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July 2011


Today’s guest on the Consumerism Commentary Podcast is Leslie Dawson, partner of the accounting firm Glenn & Dawson and member of the California Society of CPAs.

Leslie talks to Tom Dziubek and discusses the IRS’s waiver of the two-year waiting period for people applying for a certain type of innocent spouse relief. Leslie and Tom also discuss what an “innocent spouse” is, the criteria needed for innocent spouse relief and also the difference between an “innocent” spouse and an “injured” spouse.

Consumerism Commentary Podcast #119
Leslie Dawson, IRS Innocent Spouse Relief: S05E15 / 143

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Table of contents

[00:00] Introduction from Tom Dziubek
[00:36] Interview with Leslie Dawson
[00:50] Explaining an innocent spouse
[02:16] Innocent spouse relief
[03:26] The frequency of innocent spouse relief
[06:34] The criteria that people must meet
[07:48] Whether spouses benefit from relief if couple still files jointly
[09:22] The relief process
[11:10] How far back the IRS can go & seeking tax counsel
[13:08] Keeping yourself from becoming an innocent spouse
[14:24] Online resources
[15:58] Handling of outstanding cases
[16:12] “Innocent” spouse vs. “injured” spouse
[19:02] End

We always welcome feedback from listeners. If you have any comments for this episode or for any other, or if you have suggestions for future episodes, please leave us comments here or email us at podcast at this domain name.

Theme music by Mindcube.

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When selling a house with the help of a real estate agent, that 6 percent real estate commission can eat into any profit the seller might receive from the sale. In today’s depressed real estate market, that fee could even result in an overall loss. Even with the funny accounting used when people sell their homes — the accounting that doesn’t consider all the costs of owning and selling a home as part of the cost basis — in a bad market, it’s difficult to show even a fake profit.

Who pays real estate commissions

That standard 6 percent commission is paid by the seller to the real estate broker, who often splits the fee between itself, the seller’s agent, the buyer’s agent, and possibly another agent on the seller’s side if they had additional assistance with the listing. Even with the agent seeing possibly only 3 percent of the total sales price, good real estate agents could make a living. Better agents can negotiate better arrangements with their brokers, and receive more than this share.

For the seller, this commission is a big expense. Many agents are willing to negotiate the real estate commission. If the seller is willing to compromise with the agent and perhaps do some of the legwork involved with the process, many agents will work with the seller to come up with a reasonable fee.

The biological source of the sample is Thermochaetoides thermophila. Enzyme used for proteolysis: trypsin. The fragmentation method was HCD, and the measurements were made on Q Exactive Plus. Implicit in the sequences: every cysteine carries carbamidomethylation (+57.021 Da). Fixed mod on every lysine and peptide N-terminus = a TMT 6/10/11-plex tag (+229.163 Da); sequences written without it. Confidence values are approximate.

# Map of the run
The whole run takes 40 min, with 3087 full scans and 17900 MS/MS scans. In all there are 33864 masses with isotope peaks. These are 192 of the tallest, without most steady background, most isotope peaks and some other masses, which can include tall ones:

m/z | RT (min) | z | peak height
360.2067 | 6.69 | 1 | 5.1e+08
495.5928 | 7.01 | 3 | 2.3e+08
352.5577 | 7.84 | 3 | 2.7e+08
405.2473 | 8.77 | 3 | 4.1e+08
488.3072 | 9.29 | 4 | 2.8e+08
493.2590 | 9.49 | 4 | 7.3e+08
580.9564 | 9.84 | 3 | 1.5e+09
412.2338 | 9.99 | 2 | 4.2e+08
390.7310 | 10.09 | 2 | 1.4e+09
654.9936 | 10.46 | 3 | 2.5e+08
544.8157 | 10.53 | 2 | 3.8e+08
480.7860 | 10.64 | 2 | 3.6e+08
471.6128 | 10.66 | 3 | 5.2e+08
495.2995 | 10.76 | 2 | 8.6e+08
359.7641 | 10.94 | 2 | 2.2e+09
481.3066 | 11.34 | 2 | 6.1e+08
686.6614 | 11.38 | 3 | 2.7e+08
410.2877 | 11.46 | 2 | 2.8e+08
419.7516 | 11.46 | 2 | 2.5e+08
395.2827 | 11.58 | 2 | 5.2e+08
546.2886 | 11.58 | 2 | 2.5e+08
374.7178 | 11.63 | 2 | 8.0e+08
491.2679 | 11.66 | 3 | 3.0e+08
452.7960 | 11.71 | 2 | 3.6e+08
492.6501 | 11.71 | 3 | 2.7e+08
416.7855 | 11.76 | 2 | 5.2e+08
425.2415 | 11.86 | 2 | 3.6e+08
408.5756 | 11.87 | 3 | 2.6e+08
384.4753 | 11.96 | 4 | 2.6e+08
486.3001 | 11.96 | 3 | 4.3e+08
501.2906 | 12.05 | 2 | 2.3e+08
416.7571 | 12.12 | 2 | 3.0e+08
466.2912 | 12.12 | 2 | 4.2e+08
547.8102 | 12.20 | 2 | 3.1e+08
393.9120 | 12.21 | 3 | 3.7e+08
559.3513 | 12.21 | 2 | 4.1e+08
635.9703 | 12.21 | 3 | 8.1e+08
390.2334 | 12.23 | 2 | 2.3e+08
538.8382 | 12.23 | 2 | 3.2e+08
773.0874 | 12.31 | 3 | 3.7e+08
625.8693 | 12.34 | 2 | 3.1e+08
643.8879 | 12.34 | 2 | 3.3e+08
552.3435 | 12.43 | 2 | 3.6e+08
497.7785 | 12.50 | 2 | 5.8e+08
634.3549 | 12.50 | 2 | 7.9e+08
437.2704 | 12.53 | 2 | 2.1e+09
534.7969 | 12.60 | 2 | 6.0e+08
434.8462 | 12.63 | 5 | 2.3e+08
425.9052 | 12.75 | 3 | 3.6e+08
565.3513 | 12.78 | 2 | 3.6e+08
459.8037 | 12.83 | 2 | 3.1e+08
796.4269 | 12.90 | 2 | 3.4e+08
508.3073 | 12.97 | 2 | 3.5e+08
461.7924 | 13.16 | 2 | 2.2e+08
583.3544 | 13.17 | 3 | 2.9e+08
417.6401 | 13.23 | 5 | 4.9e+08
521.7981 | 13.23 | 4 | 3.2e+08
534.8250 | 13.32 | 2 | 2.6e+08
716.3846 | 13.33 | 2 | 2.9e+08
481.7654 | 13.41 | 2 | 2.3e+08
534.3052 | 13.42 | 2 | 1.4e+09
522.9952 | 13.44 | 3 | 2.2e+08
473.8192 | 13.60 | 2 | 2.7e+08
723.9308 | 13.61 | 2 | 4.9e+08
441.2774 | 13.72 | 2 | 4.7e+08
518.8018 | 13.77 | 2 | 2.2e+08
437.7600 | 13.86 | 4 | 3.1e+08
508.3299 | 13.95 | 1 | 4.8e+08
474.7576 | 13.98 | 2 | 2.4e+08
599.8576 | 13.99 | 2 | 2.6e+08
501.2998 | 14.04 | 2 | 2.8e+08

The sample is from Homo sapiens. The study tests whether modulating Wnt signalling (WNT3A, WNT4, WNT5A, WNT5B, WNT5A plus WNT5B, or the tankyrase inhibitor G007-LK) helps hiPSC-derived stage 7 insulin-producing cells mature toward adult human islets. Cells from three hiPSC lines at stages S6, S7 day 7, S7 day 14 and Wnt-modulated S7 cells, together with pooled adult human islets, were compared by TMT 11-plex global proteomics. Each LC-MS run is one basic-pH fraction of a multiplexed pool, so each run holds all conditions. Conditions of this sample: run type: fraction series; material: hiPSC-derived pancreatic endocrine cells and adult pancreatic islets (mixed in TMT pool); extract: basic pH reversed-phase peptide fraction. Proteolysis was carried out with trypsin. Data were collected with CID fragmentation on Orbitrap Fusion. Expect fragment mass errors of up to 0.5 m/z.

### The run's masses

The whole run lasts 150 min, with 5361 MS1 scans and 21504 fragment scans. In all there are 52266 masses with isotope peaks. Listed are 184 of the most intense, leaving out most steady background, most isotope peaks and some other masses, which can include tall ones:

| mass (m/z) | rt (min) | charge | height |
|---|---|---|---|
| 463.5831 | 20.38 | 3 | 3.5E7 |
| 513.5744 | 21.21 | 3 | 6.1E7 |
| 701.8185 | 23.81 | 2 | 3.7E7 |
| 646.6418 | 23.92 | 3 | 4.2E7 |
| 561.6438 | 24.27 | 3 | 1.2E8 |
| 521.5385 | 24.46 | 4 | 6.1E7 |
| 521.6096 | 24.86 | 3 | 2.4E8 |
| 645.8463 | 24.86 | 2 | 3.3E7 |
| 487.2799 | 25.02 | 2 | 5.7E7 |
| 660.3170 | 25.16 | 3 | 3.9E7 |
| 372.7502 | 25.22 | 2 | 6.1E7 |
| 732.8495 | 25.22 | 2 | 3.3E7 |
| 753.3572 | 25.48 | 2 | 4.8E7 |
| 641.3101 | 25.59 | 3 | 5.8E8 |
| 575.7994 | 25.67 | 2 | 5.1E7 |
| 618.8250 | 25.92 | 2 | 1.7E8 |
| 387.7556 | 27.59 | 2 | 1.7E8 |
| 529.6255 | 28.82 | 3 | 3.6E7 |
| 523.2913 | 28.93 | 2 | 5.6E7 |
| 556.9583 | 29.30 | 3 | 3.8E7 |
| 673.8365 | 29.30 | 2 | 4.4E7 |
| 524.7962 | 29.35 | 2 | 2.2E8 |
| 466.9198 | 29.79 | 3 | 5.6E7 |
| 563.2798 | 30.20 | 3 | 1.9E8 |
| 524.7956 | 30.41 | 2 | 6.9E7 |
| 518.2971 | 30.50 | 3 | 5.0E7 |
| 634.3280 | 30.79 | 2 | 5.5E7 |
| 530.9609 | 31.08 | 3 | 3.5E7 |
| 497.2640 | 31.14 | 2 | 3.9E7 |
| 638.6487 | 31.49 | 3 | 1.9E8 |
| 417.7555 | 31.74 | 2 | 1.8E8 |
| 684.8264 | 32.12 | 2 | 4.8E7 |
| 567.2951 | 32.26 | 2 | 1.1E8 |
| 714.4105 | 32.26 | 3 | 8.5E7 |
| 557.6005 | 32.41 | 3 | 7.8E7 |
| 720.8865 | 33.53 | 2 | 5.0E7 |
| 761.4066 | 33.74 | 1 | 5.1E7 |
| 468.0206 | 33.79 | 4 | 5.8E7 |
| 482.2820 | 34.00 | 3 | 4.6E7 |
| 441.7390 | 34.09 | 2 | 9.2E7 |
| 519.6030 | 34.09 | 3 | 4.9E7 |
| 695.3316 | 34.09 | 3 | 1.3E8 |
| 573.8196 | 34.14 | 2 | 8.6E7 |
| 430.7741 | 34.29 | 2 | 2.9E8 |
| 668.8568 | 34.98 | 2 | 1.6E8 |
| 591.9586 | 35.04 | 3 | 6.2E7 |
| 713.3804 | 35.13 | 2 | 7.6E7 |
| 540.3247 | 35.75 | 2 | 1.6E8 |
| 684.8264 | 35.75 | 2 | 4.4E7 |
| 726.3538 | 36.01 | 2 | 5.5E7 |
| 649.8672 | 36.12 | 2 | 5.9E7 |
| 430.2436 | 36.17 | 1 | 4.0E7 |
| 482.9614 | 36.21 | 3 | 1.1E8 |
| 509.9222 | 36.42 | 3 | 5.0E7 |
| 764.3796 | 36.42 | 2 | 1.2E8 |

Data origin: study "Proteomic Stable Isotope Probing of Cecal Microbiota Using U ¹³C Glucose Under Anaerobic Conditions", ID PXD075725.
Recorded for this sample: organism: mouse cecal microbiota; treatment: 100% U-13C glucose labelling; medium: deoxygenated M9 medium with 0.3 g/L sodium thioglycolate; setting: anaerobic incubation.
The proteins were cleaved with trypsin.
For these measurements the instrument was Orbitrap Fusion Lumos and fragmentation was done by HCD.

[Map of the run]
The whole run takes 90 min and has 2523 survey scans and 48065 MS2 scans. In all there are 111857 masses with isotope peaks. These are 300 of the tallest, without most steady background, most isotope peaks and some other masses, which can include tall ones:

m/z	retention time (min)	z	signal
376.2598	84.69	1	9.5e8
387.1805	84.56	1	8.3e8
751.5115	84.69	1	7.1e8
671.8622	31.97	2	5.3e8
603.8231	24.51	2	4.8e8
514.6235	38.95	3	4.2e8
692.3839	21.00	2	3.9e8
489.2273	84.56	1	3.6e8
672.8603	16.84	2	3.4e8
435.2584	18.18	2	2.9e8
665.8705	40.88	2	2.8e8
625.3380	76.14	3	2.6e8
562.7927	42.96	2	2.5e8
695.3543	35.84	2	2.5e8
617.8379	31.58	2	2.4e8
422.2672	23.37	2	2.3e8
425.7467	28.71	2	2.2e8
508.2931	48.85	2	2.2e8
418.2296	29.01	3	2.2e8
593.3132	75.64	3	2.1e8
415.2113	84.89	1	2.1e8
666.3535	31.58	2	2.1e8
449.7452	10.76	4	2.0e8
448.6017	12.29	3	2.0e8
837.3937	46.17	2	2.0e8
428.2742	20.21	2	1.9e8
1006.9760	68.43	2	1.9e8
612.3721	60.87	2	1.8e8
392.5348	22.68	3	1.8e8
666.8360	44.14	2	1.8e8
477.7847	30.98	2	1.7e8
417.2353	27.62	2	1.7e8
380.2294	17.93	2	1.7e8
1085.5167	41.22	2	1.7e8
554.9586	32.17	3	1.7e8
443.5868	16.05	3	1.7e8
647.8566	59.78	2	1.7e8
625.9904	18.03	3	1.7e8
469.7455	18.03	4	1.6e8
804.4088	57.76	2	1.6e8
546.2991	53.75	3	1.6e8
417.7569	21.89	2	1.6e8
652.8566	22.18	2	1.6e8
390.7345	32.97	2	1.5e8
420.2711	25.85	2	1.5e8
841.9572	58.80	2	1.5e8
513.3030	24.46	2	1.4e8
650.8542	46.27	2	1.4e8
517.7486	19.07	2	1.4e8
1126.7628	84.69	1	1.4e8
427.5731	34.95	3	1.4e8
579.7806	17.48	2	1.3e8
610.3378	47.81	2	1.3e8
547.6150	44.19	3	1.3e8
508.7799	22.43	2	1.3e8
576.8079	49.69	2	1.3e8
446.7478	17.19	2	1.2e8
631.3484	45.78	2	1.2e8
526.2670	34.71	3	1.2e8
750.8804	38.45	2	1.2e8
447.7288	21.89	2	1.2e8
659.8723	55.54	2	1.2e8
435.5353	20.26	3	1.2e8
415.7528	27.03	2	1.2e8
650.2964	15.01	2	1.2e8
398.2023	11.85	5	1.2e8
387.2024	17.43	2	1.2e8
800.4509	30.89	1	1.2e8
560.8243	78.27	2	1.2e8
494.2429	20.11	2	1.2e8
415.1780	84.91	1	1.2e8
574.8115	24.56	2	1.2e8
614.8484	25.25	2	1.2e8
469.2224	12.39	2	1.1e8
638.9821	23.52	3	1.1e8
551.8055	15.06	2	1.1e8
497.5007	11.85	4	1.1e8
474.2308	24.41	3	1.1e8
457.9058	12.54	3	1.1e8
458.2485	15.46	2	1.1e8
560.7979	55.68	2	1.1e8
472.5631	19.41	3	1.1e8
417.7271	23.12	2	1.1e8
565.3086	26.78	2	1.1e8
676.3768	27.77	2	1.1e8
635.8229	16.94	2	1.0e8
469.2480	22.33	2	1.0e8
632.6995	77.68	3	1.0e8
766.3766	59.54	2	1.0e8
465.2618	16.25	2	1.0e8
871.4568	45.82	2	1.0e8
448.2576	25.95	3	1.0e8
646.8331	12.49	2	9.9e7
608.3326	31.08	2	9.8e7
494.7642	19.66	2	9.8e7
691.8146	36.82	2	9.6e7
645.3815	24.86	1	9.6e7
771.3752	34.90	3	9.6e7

Negotiating real estate commissions

One reason that agents are willing to negotiate is that it is become easier for sellers to sell houses without the help of an agent. If a seller is just looking for a listing and is willing to show the house without an agent and the property is in New York City, RealDirect will charge a monthly fee of $395 or a commission of 1 percent for distributing the listing. Even with these smaller fees, the seller’s agent must still be paid, so there is an additional commission of 2.5 to 3 percent to consider. Still, this is a better deal than real estate agents offer sellers, but it’s only worthwhile to sellers who are confident in their ability to close the deal.

More low-cost do-it-yourself services like ZipRealty put pressure on agents to compete with lower prices as well.

If you’d prefer a full service broker but still want a reduced price, be willing to shop around. While agents are more likely to be willing to reduce their commissions if your home has a high value, today’s slower real estate market means the agents who haven’t given up their job are competing for fewer salable properties. Talk to several agents from different brokerages and ask for a reduced rate from each. The more agents you speak with, you’ll be able to have a better who will do the best work for you at the best rate.

By law, commissions must be negotiable; otherwise, the industry would be guilty of price fixing. The 6 percent commission is ingrained in the collective consumer consciousness, and that’s the way real estate brokers like it.

Even reducing a commission by 1 percentage point could save thousands of dollars. Not exploring reduced commissions would be a sign of financial mismanagement. I understand that for a large transaction, a 1 percent point difference might seem negligible, but this is real money you can save, thousands of dollars, just by shopping around and negotiating. This is not saving two cents a gallon by driving out of your way to an off-brand gasoline station; this has an immediate impact on your finances.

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